What a damn shame!! I wonder how old the ammunition was.


With the rate we are firing 60mm ammo down range I would be surprised if it was very old at all...

Every Rifle Company has a 60mm mortar section(3), most SFOD's have a section (3). Sometimes on a direct action mission (only carried 1 tube the others sat in the base) my team of 12-18 men would fire all the rounds we could carry which is about 108 or 6 each just to prep the area.

A Rifle Company can carry more... and likely they'd fire it in the same manner.

Burning rounds at a phenomenal rate I suspect.



posted on Mar, 19 2013 @ 09:25 AM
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reply to post by Golf66
 


The conspiracy part of me wonders if a tampered round was in the mix.

That tactic has been used quite a lot in COIN. Maybe someone was complacent and it found it's way back to CONUS after the pull out in Iraq?

As you say, The M224 is pretty dummy proof.

Then again, maybe they had a hang-fire and some dip-stick jack-wagon dropped another round in the excitement.



posted on Mar, 19 2013 @ 10:50 AM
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Originally posted by TDawgRex
The conspiracy part of me wonders if a tampered round was in the mix.


A poor quality controlled round is more likley IMO.


Originally posted by TDawgRex
That tactic has been used quite a lot in COIN. Maybe someone was complacent and it found it's way back to CONUS after the pull out in Iraq?


Neither the Hajji contractors nor the green forces ever handled ammo at any compound that I saw. So unless they have infiltrated active duty ammo handling units... It's possible but not likley since rounds are stored sealed in those little tubes until they are sent to the using unit. I have never received a 60mm round that was surplus out of the sleeve, or even in a sleeve but unsealed. So I doubt that anyone would take the time (or even get that much access alone) to rounds to rig them to misfire and reseal them.

ETA: Just because I never saw them (foreign contractors) handle the rounds doesn't mean it didn't happen somewhere of course; however, if that is the case the ass hat officer who made that decision needs to be fired.

Anyway, once ammo is deployed OCONUS it has been my experience in 24 years of service that it is never returned. It is dangerous for the reasons you stated of course but primarily it is simply cheaper logistically to leave it for the Iraqis (or whatever the host nation happens to be) as "aid" than it is to send it back.

That or if it is not compatible with any of their platforms it would be destroyed. As an SF Engineer I blew tons and tons of old soviet ammo in theater after DS.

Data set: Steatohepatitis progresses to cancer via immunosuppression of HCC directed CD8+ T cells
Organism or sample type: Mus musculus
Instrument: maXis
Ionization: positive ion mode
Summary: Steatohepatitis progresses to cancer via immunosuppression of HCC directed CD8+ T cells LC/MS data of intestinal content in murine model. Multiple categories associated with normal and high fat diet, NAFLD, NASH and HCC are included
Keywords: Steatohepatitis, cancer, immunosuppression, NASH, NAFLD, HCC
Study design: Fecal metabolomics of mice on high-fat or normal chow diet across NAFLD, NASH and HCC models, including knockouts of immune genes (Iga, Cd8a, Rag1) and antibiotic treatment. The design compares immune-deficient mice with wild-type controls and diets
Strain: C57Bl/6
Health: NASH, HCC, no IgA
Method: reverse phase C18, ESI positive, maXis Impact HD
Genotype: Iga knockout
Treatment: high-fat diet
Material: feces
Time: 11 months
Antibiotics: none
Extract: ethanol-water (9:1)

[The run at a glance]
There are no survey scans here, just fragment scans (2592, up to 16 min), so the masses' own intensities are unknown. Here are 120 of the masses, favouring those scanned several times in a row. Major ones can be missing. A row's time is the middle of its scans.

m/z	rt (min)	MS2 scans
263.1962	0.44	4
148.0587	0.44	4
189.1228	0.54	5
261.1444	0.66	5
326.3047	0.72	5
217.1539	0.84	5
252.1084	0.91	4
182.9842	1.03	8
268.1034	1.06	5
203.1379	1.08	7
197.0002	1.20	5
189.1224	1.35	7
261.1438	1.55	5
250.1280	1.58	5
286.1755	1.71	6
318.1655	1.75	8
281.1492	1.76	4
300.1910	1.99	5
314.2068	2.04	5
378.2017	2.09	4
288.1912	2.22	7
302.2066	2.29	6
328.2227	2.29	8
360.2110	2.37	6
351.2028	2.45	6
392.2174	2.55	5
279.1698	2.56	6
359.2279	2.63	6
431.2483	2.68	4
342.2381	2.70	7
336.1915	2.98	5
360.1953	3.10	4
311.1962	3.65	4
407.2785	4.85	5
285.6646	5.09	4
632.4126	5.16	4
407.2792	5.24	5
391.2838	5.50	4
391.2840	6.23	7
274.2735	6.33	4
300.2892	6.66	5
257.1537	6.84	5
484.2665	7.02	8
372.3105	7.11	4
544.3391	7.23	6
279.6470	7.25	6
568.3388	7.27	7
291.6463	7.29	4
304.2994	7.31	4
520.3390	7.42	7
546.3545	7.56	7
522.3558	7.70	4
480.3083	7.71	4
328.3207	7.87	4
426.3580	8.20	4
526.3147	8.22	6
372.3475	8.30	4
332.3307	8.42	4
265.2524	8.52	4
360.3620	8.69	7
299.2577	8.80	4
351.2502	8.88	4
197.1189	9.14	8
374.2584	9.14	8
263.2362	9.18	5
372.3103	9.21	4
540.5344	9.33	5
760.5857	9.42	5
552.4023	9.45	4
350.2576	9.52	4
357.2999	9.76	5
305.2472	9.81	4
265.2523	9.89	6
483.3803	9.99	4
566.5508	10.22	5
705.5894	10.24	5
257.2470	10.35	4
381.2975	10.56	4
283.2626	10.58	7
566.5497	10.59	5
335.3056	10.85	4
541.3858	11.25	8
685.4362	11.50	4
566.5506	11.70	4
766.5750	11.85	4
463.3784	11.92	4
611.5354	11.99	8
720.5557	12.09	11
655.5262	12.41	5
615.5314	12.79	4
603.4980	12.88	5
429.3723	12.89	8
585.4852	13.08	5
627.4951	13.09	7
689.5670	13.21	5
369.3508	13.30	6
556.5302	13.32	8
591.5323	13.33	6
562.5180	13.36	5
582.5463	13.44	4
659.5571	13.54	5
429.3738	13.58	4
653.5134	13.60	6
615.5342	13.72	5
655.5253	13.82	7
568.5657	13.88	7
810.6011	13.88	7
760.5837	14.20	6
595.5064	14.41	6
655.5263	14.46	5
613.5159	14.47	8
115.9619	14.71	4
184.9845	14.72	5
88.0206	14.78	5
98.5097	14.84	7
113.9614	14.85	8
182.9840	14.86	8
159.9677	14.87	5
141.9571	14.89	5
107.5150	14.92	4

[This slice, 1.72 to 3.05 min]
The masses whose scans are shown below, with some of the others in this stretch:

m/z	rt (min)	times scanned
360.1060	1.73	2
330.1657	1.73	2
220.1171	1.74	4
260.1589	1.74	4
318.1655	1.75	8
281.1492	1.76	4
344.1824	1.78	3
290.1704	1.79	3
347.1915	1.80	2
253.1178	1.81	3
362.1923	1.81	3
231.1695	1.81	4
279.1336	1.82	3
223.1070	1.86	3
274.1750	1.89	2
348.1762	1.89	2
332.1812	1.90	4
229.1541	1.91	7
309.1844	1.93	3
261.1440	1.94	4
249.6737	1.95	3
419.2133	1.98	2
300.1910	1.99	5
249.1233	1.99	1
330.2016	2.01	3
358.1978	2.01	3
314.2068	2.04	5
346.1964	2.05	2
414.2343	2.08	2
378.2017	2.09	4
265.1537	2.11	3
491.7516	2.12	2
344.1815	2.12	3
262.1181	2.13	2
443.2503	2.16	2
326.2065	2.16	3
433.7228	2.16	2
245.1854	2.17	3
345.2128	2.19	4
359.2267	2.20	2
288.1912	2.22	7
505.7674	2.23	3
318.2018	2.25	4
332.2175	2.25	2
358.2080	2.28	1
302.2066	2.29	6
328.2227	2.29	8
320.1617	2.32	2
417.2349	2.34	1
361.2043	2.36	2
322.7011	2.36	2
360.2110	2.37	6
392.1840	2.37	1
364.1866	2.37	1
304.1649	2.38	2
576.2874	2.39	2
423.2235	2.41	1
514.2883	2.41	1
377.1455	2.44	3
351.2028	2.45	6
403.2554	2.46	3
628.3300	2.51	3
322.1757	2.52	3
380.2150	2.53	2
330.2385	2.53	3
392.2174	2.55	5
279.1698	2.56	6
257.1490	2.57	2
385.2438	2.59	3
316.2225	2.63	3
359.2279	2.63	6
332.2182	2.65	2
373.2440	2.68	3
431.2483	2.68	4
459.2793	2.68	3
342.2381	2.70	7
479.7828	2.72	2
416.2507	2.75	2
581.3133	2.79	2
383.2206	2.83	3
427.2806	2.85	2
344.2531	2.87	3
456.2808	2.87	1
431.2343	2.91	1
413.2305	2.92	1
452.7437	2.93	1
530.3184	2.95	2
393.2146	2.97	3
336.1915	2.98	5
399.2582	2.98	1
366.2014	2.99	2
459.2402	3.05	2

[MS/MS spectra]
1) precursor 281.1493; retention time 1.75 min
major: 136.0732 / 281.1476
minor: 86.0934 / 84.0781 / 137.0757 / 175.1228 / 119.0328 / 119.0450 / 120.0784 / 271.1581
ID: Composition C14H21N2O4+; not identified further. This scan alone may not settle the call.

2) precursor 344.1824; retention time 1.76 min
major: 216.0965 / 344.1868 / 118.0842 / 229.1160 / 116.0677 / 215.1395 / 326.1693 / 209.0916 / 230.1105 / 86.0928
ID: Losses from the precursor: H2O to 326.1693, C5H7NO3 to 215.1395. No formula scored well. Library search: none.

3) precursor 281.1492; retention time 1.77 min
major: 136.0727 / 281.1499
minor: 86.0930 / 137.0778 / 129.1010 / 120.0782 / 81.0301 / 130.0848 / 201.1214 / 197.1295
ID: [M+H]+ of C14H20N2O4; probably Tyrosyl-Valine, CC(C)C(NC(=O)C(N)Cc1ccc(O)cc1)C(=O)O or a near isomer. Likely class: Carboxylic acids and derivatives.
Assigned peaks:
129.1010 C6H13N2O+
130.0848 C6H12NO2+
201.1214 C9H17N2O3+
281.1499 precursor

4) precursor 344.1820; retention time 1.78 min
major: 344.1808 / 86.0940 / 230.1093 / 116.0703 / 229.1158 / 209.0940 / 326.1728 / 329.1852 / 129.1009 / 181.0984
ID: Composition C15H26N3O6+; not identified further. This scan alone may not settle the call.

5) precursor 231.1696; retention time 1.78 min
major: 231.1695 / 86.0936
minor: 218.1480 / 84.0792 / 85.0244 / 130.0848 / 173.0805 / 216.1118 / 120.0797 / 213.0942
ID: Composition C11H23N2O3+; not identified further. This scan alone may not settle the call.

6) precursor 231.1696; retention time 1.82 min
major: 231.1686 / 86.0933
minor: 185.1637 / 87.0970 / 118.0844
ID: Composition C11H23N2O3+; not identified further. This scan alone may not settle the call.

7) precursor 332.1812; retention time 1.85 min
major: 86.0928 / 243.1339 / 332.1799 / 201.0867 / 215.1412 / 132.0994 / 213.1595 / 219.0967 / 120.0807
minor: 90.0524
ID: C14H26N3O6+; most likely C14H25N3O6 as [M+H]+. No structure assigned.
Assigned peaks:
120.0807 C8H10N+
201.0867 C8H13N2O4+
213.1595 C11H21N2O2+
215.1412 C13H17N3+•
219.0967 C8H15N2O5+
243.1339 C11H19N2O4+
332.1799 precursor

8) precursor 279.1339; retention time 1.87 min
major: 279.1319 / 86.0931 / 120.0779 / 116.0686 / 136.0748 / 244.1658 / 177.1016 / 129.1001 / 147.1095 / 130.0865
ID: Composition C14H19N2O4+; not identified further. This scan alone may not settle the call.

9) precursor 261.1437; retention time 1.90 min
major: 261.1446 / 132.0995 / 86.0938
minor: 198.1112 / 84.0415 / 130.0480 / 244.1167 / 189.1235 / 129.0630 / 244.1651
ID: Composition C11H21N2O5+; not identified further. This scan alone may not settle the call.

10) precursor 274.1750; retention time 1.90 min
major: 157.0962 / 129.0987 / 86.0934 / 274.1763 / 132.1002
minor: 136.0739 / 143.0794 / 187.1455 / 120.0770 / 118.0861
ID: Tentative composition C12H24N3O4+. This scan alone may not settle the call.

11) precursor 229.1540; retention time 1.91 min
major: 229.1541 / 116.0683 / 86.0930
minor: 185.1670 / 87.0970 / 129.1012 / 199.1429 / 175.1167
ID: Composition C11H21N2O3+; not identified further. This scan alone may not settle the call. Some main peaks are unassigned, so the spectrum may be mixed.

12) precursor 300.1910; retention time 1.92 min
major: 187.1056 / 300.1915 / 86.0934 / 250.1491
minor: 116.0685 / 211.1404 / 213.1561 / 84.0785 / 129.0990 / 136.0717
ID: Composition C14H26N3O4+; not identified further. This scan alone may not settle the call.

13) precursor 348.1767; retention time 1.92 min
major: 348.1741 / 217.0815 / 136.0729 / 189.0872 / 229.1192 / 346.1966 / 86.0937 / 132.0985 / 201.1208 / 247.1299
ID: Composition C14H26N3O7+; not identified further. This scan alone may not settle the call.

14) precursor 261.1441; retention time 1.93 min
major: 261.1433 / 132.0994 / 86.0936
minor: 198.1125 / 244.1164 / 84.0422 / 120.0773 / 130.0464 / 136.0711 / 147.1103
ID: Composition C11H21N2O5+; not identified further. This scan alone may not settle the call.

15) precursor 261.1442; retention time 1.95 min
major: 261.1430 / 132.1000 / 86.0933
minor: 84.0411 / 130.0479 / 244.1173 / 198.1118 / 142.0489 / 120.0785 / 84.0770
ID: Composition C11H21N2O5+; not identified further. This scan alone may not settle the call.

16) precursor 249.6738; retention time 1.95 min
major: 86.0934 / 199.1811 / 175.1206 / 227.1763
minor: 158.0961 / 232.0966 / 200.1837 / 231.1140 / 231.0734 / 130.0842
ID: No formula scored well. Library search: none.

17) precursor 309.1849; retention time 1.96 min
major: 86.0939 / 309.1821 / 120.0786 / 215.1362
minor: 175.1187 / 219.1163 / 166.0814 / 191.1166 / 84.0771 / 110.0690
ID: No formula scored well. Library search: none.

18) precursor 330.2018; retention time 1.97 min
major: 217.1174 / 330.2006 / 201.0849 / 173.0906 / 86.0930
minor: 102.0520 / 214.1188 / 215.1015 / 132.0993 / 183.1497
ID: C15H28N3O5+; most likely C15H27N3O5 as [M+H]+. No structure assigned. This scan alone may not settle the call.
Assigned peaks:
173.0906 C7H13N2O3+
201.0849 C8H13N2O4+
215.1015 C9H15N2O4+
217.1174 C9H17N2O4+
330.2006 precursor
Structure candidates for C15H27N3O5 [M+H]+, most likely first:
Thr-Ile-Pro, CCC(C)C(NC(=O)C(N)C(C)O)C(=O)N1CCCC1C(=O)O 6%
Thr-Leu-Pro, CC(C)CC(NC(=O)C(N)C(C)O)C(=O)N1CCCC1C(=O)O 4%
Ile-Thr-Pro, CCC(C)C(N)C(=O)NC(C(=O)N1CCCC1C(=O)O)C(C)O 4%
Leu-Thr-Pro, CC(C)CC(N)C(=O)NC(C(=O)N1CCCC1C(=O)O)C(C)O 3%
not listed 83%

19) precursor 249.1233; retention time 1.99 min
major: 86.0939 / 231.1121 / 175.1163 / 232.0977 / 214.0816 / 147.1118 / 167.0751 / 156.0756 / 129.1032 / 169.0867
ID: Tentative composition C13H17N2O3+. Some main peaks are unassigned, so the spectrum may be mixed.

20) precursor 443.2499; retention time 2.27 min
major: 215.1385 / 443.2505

I also blew a rather large stash of our own ammo (.556 and 7,62) at our base in 2004 Afghanistan (it was mostly claymores though) that were opened exposed to the elements for 7 months and deemed unable to be reissued. It was almost 300 claymores and other AP type mines if I recall. We had them all around the base – recovered them as we left - one hell of a boom. Shook the ground for miles.

I have been on deployments for nation support that included pallets and pallets of ammo that were simply left behind as a "good will " gesture. Basically, that is a way to give soft aid to certain groups off the books.


Originally posted by TDawgRex
As you say, The M224 is pretty dummy proof.

I've seen some indige do some asinine things when we were training them on the mortar but yeah "mostly" idiot proof.


Originally posted by TDawgRex
Then again, maybe they had a hang-fire and some dip-stick jack-wagon dropped another round in the excitement.


I think it was either that or some NCO had a misfire and wanted to "show" his marines how it was mitigated. Either way its no less tragic.

ETA: Regarding a hung round and double feeding - if I remember my proceedures correctly the gunner is supposed to "watch" the round leave the tube with verbal confirmation indicated aloud. I mean a mortar round is pretty slow - easy to see. Maybe by FM it's another person on the team has that responsibility but I know someone does.

It's been a while and in SF we don't follow FM's out of necessity. Usually there is only one dude manning the 60 in direct fire mode with the team having prepped all the rounds before and left him in a support position with the Team Sergeant and maybe a sniper/marksman and/or LMG - so there are more people but they have their own missions. The Team Sergeant basically acts as the FDC/CCP/Support TL. In base camp of course we'd have two men on one mortar but those were 81's. We never had enough men for a full team on any system.


edit on 19/3/2013 by Golf66 because: (no reason given)
edit on 19/3/2013 by Golf66 because: (no reason given)